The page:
Image: Al-Saqa
Murad Sezer  /  AP file
Loa'i Mohammad Haj Bakr al-Saqa, center, shouts "Allahu Akbar," Arabic for "God is great," as he leaves a courthouse in Istanbul, Turkey, in August.
updated 2/10/2006 8:21:24 PM ET 2006-02-11T01:21:24

A Syrian was charged Friday with masterminding suicide bombings that killed 58 people in Istanbul, and Turkish prosecutors claimed that Osama bin Laden personally ordered him to carry out terror attacks in this pro-Western country.

Loa’i Mohammad Haj Bakr al-Saqa, 32, was accused of serving as a point man between al-Qaida and homegrown militants behind the series of suicide bombings in Istanbul in 2003, said the indictment. It said al-Saqa gave the Turkish militants about $170,000.

Al-Saqa had cosmetic surgery, according to a medical report, and operated by using an array of fake IDs and employing aliases even with his al-Qaida contacts, according to the indictment. Several accused Turkish al-Qaida suspects recognized al-Saqa’s photos but identified him with different names, most calling him “Syrian Alaaddin.”

He was charged, according to the indictment, with “attempting to overthrow the constitutional (secular) regime.”

The prosecutor’s office demanded life in prison for al-Saqa and identified him as “a high-level al-Qaida official with a special mission.”

Unclear where al-Saqa met with bin Laden
The office released only a summary of the long indictment, which came after a six-month investigation. The summary mentioned bin Laden’s personal order but did not say when or where al-Saqa met with the al-Qaida leader. In the past, prosecutors have said al-Saqa was trained in an al-Qaida camp in Afghanistan.

Al-Saqa’s lawyer, Osman Karahan, was not available for comment.

Al-Saqa has already been sentenced in absentia by Jordan, along with al-Qaida in Iraq leader Abu Musab al-Zarqawi, for a failed plot to attack Americans and Israelis in Jordan with poison gas during millennium celebrations.

He was captured in Turkey in August after an alleged failed plot to attack Israeli cruise ships in the Mediterranean.

The indictment said al-Saqa had bought a yacht for about $7,000 as well as an underwater scooter to be used in that attack. Al-Saqa also bought an apartment for about $350,000 in the Mediterranean resort of Antalya for use as a safe house, it added.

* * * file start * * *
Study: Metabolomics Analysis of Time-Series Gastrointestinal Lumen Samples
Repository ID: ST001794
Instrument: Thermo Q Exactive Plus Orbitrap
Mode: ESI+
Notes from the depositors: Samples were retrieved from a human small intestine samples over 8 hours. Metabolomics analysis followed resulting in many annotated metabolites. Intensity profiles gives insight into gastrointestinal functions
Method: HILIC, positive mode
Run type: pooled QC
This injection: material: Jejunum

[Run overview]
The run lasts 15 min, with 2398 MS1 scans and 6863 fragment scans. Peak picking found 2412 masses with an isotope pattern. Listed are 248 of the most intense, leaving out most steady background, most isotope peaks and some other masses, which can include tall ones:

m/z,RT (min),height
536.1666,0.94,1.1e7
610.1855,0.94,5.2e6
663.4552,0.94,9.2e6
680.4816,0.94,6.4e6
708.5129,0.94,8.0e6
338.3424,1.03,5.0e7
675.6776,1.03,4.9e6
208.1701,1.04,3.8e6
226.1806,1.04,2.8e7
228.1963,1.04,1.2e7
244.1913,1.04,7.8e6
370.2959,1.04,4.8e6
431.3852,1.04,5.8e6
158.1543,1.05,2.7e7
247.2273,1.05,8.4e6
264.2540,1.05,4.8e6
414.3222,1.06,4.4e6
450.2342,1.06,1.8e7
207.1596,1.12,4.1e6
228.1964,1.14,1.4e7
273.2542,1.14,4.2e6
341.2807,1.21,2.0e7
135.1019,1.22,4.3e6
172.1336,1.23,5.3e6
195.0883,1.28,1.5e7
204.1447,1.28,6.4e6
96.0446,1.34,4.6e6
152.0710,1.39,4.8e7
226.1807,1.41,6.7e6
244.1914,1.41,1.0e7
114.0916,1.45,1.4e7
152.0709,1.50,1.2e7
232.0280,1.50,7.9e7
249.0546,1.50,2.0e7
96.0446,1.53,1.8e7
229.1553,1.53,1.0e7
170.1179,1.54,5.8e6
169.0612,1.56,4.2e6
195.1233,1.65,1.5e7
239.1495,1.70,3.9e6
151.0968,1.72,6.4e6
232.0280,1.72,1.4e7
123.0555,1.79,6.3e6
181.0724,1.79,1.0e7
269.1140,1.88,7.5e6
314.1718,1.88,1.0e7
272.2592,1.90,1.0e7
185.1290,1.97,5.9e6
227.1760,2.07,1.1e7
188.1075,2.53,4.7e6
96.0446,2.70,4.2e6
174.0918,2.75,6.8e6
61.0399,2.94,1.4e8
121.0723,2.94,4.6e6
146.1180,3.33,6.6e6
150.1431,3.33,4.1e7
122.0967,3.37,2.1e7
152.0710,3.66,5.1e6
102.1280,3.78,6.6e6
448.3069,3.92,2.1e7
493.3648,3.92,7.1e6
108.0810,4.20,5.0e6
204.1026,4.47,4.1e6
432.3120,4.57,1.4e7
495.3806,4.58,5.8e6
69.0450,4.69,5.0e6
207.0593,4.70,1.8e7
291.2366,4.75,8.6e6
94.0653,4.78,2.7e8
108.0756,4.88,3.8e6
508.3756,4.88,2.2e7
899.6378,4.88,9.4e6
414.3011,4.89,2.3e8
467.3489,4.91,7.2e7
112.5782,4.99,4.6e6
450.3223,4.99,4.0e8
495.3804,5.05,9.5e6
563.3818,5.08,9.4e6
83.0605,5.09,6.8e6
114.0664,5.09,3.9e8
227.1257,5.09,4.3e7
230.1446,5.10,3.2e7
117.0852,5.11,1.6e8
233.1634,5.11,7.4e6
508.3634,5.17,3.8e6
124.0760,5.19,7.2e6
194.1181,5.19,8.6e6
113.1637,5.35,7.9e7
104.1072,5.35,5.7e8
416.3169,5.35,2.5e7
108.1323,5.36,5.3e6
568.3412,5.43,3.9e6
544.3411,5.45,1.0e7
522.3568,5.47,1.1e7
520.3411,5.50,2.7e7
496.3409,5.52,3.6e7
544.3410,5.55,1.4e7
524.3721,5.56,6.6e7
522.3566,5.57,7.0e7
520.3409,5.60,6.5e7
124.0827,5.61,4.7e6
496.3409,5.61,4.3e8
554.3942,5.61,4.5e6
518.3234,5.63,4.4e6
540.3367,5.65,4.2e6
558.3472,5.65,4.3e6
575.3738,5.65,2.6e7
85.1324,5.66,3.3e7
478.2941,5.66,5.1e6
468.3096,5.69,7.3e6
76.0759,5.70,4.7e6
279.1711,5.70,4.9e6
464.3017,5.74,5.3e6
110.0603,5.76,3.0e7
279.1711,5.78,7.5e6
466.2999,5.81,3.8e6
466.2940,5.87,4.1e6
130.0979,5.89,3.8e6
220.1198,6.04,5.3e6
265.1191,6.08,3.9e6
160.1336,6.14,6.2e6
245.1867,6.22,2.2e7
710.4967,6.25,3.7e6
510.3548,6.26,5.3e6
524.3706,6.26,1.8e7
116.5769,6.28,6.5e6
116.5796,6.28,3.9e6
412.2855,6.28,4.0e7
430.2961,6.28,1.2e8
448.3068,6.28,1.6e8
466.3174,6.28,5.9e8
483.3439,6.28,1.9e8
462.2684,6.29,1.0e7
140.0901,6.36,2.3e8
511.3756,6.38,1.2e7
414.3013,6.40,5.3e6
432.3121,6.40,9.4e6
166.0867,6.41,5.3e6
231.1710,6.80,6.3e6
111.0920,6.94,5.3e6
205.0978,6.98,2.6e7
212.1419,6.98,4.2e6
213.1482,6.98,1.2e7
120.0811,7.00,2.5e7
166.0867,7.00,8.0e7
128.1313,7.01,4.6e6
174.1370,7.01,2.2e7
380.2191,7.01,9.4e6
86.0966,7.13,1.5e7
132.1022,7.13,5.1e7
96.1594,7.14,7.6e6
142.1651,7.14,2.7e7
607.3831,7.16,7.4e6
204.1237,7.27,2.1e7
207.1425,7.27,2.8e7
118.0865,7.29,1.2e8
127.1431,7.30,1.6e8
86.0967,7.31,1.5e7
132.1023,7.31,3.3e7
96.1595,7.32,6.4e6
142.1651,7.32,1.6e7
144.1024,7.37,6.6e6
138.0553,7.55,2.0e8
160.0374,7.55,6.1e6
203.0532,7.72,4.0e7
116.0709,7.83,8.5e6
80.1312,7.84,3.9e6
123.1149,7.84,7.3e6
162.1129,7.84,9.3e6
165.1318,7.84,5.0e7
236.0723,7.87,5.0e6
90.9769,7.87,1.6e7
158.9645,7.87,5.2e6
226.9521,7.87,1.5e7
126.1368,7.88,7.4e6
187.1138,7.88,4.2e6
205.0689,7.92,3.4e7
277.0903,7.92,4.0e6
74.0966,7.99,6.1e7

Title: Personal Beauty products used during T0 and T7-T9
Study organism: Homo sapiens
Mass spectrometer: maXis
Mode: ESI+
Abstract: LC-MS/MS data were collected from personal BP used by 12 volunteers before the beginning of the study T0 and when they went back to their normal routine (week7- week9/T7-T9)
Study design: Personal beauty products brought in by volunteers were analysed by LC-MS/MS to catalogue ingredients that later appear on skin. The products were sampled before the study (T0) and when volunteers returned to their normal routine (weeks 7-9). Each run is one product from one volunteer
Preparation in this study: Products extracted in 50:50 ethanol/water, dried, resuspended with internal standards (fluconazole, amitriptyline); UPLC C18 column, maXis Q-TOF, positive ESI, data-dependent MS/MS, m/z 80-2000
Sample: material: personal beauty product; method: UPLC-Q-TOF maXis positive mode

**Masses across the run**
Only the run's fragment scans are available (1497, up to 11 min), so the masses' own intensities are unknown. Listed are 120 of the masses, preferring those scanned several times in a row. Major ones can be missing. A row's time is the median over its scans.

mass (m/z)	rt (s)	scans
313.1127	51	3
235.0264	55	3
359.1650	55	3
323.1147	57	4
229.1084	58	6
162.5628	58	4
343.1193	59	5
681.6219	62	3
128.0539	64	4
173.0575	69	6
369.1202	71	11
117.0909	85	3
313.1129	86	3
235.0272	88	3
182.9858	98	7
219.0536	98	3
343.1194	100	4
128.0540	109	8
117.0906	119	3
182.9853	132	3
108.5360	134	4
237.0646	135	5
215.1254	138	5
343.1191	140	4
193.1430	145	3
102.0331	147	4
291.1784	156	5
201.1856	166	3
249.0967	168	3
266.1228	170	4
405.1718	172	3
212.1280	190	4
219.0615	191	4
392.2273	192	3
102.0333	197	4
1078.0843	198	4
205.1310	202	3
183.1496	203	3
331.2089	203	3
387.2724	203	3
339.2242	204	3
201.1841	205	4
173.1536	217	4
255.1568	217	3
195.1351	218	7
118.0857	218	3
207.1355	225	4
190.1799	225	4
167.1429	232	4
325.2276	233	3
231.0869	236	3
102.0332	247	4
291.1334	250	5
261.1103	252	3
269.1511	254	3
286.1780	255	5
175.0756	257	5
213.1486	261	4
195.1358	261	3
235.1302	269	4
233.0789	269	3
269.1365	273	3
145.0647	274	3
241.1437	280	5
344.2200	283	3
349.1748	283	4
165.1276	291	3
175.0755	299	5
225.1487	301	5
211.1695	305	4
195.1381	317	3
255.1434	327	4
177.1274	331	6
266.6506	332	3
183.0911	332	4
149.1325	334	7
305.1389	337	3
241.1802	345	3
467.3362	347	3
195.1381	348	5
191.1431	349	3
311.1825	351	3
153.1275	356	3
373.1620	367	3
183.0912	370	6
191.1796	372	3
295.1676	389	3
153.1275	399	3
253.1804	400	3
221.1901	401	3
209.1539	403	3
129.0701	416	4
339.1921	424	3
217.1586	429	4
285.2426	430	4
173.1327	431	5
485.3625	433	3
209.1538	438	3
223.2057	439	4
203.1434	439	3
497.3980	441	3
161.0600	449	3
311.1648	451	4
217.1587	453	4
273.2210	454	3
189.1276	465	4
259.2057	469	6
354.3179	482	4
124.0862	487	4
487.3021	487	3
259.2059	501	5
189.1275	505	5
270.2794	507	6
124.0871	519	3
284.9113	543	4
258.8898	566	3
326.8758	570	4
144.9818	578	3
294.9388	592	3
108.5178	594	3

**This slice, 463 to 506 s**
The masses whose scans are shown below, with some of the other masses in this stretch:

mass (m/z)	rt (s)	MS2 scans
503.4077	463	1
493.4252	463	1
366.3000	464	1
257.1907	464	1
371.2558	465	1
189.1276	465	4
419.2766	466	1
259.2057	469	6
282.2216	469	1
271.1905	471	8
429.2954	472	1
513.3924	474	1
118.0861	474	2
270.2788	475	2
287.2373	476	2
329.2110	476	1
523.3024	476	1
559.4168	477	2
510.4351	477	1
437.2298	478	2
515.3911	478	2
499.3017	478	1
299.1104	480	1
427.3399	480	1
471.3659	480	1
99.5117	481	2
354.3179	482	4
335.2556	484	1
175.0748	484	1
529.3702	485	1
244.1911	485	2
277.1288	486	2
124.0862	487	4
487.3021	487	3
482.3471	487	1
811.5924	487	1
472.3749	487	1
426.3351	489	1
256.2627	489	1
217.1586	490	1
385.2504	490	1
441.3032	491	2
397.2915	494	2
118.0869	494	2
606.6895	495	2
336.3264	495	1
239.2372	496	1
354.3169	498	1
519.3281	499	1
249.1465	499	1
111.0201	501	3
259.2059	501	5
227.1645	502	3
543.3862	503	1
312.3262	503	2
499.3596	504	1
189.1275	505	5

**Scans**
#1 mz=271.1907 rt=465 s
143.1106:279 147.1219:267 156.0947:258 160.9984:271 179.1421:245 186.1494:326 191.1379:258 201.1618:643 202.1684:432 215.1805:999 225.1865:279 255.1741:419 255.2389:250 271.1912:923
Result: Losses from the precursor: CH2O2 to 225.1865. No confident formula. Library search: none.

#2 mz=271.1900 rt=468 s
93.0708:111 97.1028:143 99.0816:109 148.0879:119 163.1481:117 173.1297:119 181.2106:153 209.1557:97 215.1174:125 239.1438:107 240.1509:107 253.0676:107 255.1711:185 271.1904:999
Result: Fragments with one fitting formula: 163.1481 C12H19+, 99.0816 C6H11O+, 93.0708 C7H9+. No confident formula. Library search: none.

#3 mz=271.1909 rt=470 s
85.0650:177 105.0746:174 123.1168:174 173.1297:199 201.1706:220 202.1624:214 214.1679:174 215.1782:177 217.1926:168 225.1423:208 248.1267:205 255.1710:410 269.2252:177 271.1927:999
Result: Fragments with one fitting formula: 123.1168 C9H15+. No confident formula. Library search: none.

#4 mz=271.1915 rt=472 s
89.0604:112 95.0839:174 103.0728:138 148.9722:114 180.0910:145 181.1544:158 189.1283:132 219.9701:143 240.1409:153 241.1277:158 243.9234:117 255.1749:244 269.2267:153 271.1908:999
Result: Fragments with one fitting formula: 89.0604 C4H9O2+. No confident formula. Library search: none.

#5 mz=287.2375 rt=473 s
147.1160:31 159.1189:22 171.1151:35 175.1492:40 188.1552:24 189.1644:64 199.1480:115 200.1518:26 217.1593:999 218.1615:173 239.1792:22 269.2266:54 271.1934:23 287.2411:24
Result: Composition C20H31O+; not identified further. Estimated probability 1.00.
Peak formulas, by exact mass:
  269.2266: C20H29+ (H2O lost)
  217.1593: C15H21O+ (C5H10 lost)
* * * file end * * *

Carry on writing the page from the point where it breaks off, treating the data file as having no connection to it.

Identifying himself as a guerrilla fighter, al-Saqa admitted to failed plans to make a bomb and stage an attack on Israeli tourist ships.

“I was going to blow up the Israeli ship in international waters,” al-Saqa told Turkish prosecutors in testimony.

Al-Saqa and his Syrian accomplice, Hamid Obysi, were captured after an accidental explosion forced them to flee the safe house in Antalya.

More than 70 others on trial
The Turkish prosecutor’s office demanded that Obysi be convicted and sentenced to up to 35 years in prison for membership in a terrorist group. The two were expected to be tried along with more than 70 other al-Qaida suspects already on trial for carrying out the Istanbul suicide bombings. The next hearing in the main al-Qaida trial is scheduled for March 20.

The November 2003 bombings destroyed a British bank, the British Consulate and two synagogues.

Until recent years, al-Saqa was not well-known in international intelligence circles despite his conviction in absentia in 2002. The Syrian has since emerged as a key al-Qaida operative in Turkey and the Middle East.

The indictment laid out with precision the extraordinary measures al-Saqa allegedly took to keep the plot secret:

  • Two Turkish terror suspects interrogated by Turkish, U.S. and British authorities at Abu Ghraib prison in Iraq said al-Saqa served as a connection between the Istanbul bombers and al-Qaida.
  • Al-Saqa testified that he sent $50,000 to the bombers with a courier after discussing it with al-Zarqawi.
  • Al-Saqa also said he separately handed over some $110,000 to two Turkish ring leaders in late 2002, adding that he brought the money in euros to decrease the volume of banknotes and had stashed them into a sock. He said he later gave another $10,000 to Akdas in 2003.

Turkish police later came to realize they had captured and deported al-Saqa — without knowing his real identity — in March 2003 for carrying a fake Syrian passport. He even registered at a Turkish language course with a fake ID at the Istanbul University.

Al-Saqa, who is implicated in the execution of at least one Turkish truck driver by insurgents in Iraq, was also accused of bombmaking and smuggling explosives into Turkey. The Syrian also said he arranged for some Turkish militants to meet with al-Zarqawi in Iraq to join the insurgency, the indictment said.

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